When you pick up and move 11,165 km from home you feel a little lost for a while. It’s kind of like starting school, a new job, or walking into a yoga studio for the first time, only amplified about 100 times.
I have lived in a country that is not my own, for more than 12 years now. It is a place filled with sunshine most every day of the year. Having one of the fastest growing economies in the world its population has doubled since I’ve been here and the city has more high-rises under construction and straining into the skies than you’ll probably find anywhere else in the world at the moment.
But I can never become a citizen here. I have a residence permit but will never be offered a Qatari passport and it is likely that if I happen to still be here at the age of 60, I will be sent home. In a nation with 1.6 million people, only about 20% are Qatari nationals. This leaves me with a strange sense of it being home, yet never being home.
I have, however, found community here.
When first arriving in the country we lived in Al Khor which is about 20 minutes north of the main city, Doha. To be specific, we lived in a place called the Al Khor Housing Community. A housing compound built by two large corporations with families from around the world from different cultures, traditions, backgrounds, colors, religions residing here. Together through the schools, socials and our employers we learned to celebrate our differences and somehow forged a sense of community out in the desert.
Our family then moved into the city of Doha. From about 2001 to 2006 there were many on our housing compound that were Canadian like us so it felt familiar, though there were other nationalities as well. Many had children similar to ours in age. Each Friday we would gather at the pool, connect with each other and talk about our week, our children. We would listen to newcomer’s frustrations, offering advice to ease them through the many difficulties they encountered upon arrival.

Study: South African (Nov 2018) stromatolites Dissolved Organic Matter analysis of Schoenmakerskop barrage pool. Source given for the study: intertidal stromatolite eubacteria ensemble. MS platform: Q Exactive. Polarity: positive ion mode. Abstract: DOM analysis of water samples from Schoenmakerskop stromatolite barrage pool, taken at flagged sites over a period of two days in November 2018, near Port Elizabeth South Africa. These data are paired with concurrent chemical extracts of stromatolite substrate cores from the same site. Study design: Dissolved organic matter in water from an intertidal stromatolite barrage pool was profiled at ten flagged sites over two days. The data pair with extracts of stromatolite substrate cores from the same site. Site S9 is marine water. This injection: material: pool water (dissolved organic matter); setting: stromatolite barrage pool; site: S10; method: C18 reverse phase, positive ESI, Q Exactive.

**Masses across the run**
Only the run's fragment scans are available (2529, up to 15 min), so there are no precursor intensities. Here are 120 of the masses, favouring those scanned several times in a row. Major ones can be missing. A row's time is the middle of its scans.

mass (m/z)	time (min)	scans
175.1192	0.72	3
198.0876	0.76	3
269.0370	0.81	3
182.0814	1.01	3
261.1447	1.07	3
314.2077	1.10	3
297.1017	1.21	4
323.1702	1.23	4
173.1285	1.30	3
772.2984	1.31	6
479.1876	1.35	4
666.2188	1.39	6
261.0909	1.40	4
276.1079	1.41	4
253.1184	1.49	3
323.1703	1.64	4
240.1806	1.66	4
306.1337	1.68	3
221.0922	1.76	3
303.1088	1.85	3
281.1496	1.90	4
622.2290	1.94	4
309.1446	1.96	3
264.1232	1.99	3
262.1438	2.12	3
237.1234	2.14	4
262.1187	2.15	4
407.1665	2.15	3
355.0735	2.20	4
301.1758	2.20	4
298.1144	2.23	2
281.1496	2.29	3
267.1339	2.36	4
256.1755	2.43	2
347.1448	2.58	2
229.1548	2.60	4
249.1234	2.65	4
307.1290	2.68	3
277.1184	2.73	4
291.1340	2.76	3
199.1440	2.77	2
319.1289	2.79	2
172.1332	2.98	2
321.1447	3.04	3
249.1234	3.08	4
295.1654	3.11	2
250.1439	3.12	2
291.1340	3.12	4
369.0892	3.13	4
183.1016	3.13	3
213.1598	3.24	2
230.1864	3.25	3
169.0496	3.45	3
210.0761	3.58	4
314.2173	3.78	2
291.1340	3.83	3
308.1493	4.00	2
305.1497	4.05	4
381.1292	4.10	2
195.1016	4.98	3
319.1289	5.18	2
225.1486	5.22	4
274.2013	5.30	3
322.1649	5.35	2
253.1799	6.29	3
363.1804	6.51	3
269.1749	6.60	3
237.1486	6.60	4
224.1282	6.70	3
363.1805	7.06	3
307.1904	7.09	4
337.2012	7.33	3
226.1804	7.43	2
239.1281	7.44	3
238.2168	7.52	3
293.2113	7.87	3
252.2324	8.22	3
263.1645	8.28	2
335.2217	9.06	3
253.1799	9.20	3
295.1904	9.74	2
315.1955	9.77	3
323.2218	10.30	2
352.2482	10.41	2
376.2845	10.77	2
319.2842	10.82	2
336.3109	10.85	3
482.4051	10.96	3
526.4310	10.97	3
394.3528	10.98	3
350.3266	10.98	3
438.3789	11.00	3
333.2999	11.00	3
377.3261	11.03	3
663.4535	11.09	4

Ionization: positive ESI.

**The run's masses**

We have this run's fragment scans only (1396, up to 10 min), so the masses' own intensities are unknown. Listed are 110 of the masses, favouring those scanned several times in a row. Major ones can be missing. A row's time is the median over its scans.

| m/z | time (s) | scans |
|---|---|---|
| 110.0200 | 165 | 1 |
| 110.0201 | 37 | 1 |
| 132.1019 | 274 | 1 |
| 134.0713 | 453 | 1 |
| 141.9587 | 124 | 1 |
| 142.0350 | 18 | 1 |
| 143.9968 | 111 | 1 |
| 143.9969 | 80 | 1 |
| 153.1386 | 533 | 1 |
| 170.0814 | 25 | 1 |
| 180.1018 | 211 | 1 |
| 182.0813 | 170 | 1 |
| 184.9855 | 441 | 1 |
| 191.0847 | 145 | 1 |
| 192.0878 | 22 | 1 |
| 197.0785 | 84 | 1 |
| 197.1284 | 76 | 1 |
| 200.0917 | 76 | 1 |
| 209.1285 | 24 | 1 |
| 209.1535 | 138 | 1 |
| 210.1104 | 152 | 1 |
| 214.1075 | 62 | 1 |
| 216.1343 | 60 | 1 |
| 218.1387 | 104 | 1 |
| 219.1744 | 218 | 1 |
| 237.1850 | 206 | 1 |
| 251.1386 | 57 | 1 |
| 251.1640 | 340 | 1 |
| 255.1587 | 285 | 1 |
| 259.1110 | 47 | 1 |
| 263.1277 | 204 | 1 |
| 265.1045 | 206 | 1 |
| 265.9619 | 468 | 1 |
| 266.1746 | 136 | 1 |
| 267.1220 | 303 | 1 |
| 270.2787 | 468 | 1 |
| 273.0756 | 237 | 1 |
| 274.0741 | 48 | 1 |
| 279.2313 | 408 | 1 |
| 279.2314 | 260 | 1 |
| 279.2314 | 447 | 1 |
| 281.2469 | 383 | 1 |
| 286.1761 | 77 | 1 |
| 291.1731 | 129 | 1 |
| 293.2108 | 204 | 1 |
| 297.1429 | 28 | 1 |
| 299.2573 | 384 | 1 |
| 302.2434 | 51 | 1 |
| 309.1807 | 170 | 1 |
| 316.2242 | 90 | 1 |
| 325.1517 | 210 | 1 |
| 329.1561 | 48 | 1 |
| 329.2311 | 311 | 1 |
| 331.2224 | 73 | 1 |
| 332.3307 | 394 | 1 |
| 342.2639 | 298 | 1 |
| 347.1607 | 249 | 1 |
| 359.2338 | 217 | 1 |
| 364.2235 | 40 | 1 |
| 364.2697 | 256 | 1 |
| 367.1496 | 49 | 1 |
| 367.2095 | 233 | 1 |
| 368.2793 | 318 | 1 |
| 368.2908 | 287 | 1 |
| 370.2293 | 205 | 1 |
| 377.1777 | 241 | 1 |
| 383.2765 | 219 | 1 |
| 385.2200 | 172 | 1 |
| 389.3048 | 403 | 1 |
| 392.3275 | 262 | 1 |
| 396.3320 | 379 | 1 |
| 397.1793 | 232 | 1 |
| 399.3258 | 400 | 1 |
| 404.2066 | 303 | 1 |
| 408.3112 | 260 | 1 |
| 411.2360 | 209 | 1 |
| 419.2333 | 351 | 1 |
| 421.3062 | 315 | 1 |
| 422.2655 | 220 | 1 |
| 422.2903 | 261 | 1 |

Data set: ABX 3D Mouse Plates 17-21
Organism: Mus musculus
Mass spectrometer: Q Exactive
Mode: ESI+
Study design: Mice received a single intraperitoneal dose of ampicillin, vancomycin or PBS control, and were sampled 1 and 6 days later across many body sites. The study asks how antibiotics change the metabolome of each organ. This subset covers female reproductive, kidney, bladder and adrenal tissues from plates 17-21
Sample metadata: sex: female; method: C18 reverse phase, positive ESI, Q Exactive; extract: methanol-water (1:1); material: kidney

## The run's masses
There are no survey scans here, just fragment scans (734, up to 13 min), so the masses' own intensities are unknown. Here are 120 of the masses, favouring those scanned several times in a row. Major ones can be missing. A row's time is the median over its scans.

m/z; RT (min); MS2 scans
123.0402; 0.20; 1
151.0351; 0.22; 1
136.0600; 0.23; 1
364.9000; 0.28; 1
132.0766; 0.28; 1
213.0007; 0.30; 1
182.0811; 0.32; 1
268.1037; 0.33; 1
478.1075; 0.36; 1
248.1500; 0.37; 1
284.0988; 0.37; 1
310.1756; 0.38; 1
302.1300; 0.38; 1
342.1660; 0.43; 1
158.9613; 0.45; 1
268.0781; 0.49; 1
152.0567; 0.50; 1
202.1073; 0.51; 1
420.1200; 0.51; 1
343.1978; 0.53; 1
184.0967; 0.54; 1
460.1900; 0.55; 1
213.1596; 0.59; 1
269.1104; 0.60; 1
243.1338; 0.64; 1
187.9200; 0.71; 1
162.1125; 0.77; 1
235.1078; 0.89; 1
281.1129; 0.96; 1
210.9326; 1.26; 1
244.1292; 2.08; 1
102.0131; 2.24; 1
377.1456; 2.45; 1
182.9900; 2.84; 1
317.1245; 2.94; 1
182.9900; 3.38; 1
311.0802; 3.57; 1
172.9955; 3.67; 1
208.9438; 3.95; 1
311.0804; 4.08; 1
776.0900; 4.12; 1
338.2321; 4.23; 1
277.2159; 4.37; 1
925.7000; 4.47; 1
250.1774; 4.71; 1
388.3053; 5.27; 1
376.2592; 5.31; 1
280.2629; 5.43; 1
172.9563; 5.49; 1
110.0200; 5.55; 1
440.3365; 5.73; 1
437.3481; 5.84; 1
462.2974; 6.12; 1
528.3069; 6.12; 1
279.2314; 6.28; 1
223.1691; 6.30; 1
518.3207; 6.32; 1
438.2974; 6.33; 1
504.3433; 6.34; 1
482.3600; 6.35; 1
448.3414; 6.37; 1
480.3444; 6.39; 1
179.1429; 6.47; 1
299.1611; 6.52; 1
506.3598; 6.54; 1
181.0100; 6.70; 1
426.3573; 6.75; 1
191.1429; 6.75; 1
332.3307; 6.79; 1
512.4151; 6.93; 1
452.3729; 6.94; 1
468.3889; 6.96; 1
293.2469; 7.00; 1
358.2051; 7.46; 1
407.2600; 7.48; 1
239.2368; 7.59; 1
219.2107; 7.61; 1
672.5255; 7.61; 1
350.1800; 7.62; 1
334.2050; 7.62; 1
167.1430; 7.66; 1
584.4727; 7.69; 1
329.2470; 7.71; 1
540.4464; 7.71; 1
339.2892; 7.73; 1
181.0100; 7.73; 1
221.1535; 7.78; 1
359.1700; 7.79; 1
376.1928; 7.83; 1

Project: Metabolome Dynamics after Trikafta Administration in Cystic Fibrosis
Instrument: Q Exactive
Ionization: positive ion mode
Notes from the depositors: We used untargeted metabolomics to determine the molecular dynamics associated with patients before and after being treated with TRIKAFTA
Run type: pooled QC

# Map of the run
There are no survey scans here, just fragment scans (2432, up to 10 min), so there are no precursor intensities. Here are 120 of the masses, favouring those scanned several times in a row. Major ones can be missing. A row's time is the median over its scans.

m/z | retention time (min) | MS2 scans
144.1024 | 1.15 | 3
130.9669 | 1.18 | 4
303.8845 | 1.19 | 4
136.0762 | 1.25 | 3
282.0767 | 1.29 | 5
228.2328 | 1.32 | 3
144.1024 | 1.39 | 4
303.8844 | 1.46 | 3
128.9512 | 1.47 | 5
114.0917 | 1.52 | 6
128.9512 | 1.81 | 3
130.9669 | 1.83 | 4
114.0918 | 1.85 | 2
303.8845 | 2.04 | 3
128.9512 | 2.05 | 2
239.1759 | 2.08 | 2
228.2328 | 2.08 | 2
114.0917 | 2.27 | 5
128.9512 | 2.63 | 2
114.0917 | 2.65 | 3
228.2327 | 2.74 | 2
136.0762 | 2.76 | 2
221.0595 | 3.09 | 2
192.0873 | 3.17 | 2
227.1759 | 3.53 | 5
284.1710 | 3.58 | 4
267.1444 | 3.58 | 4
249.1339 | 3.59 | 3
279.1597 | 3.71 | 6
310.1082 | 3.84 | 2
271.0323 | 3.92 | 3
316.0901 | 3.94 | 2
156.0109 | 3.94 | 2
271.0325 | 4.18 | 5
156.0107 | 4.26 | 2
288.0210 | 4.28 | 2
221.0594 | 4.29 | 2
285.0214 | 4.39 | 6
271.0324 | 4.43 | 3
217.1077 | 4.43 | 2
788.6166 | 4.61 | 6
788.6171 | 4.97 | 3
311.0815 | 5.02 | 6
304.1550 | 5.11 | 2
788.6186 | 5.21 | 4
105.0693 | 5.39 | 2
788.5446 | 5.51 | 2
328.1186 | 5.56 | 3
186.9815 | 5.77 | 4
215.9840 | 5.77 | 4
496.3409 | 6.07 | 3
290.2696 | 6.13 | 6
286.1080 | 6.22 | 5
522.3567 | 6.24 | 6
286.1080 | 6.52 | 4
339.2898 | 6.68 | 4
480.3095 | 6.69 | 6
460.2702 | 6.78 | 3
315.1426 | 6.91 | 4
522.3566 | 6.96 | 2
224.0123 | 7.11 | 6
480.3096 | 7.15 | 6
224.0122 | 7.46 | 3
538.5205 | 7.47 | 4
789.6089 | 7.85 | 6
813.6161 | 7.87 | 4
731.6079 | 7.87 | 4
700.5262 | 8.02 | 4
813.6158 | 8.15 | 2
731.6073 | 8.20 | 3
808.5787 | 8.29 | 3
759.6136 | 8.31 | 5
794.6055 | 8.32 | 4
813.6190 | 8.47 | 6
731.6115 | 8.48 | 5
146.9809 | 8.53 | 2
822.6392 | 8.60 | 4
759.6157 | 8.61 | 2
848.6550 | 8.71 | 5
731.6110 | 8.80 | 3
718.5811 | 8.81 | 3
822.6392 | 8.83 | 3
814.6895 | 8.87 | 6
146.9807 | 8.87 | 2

Around 2006 there was a spike in the economy at home and lots of our friends moved back to take up new opportunities there. Many more moved on for various reasons throughout the years. Our children grew to become teenagers so we were no longer needed to supervise at the pool or the playground. More and more time was spent indoors and subsequently many of our connections were lost.
When I wrote about yoga being much more than asana the other day, what immediately came to mind as well was the word community. The studio where I first learned of yoga, where I did my teacher training, where I continue to practice and now teach at, is all about community. In this city, it is a place unlike any other I have found.
Where our streets are busy and bursting, where there is construction, growth, money and consumerism abounding, it, our yoga studio, is a reprieve. A gathering of like minds. Warm and welcoming. Safe and non-judgmental. Calm and quiet. Somewhere a little introspective. In this city that doesn’t stop, it is a place for friendship and learning. For encouragement. For commitment to one another and acceptance of each other’s unique place along this journey.
Throughout the year, workshops are on offer providing us variety and excellence in learning. This weekend John Scott (Ashtanga) will be here so we are brimming with anticipation. Last year we were fortunate to have many others such as Jonas Westring (Anusara), Yogeswari (Jivamukti), Julie Martin (Ashtanga and Vinyasa), all who help to expand our knowledge and diversify our experience.
There are more and more yoga classes on offer all the time in this growing country. In five-star hotels and gyms and fitness clubs. I’m not sure if they offer the same kind of quality or experience and even more importantly for me, this community.
We all want to feel connection. Yoga is about our mind, body and spirit connection for sure, but it’s also about our connection with others. In finding this here, this community, I am truly grateful.
Published in Elephant Journal, 9 November 2011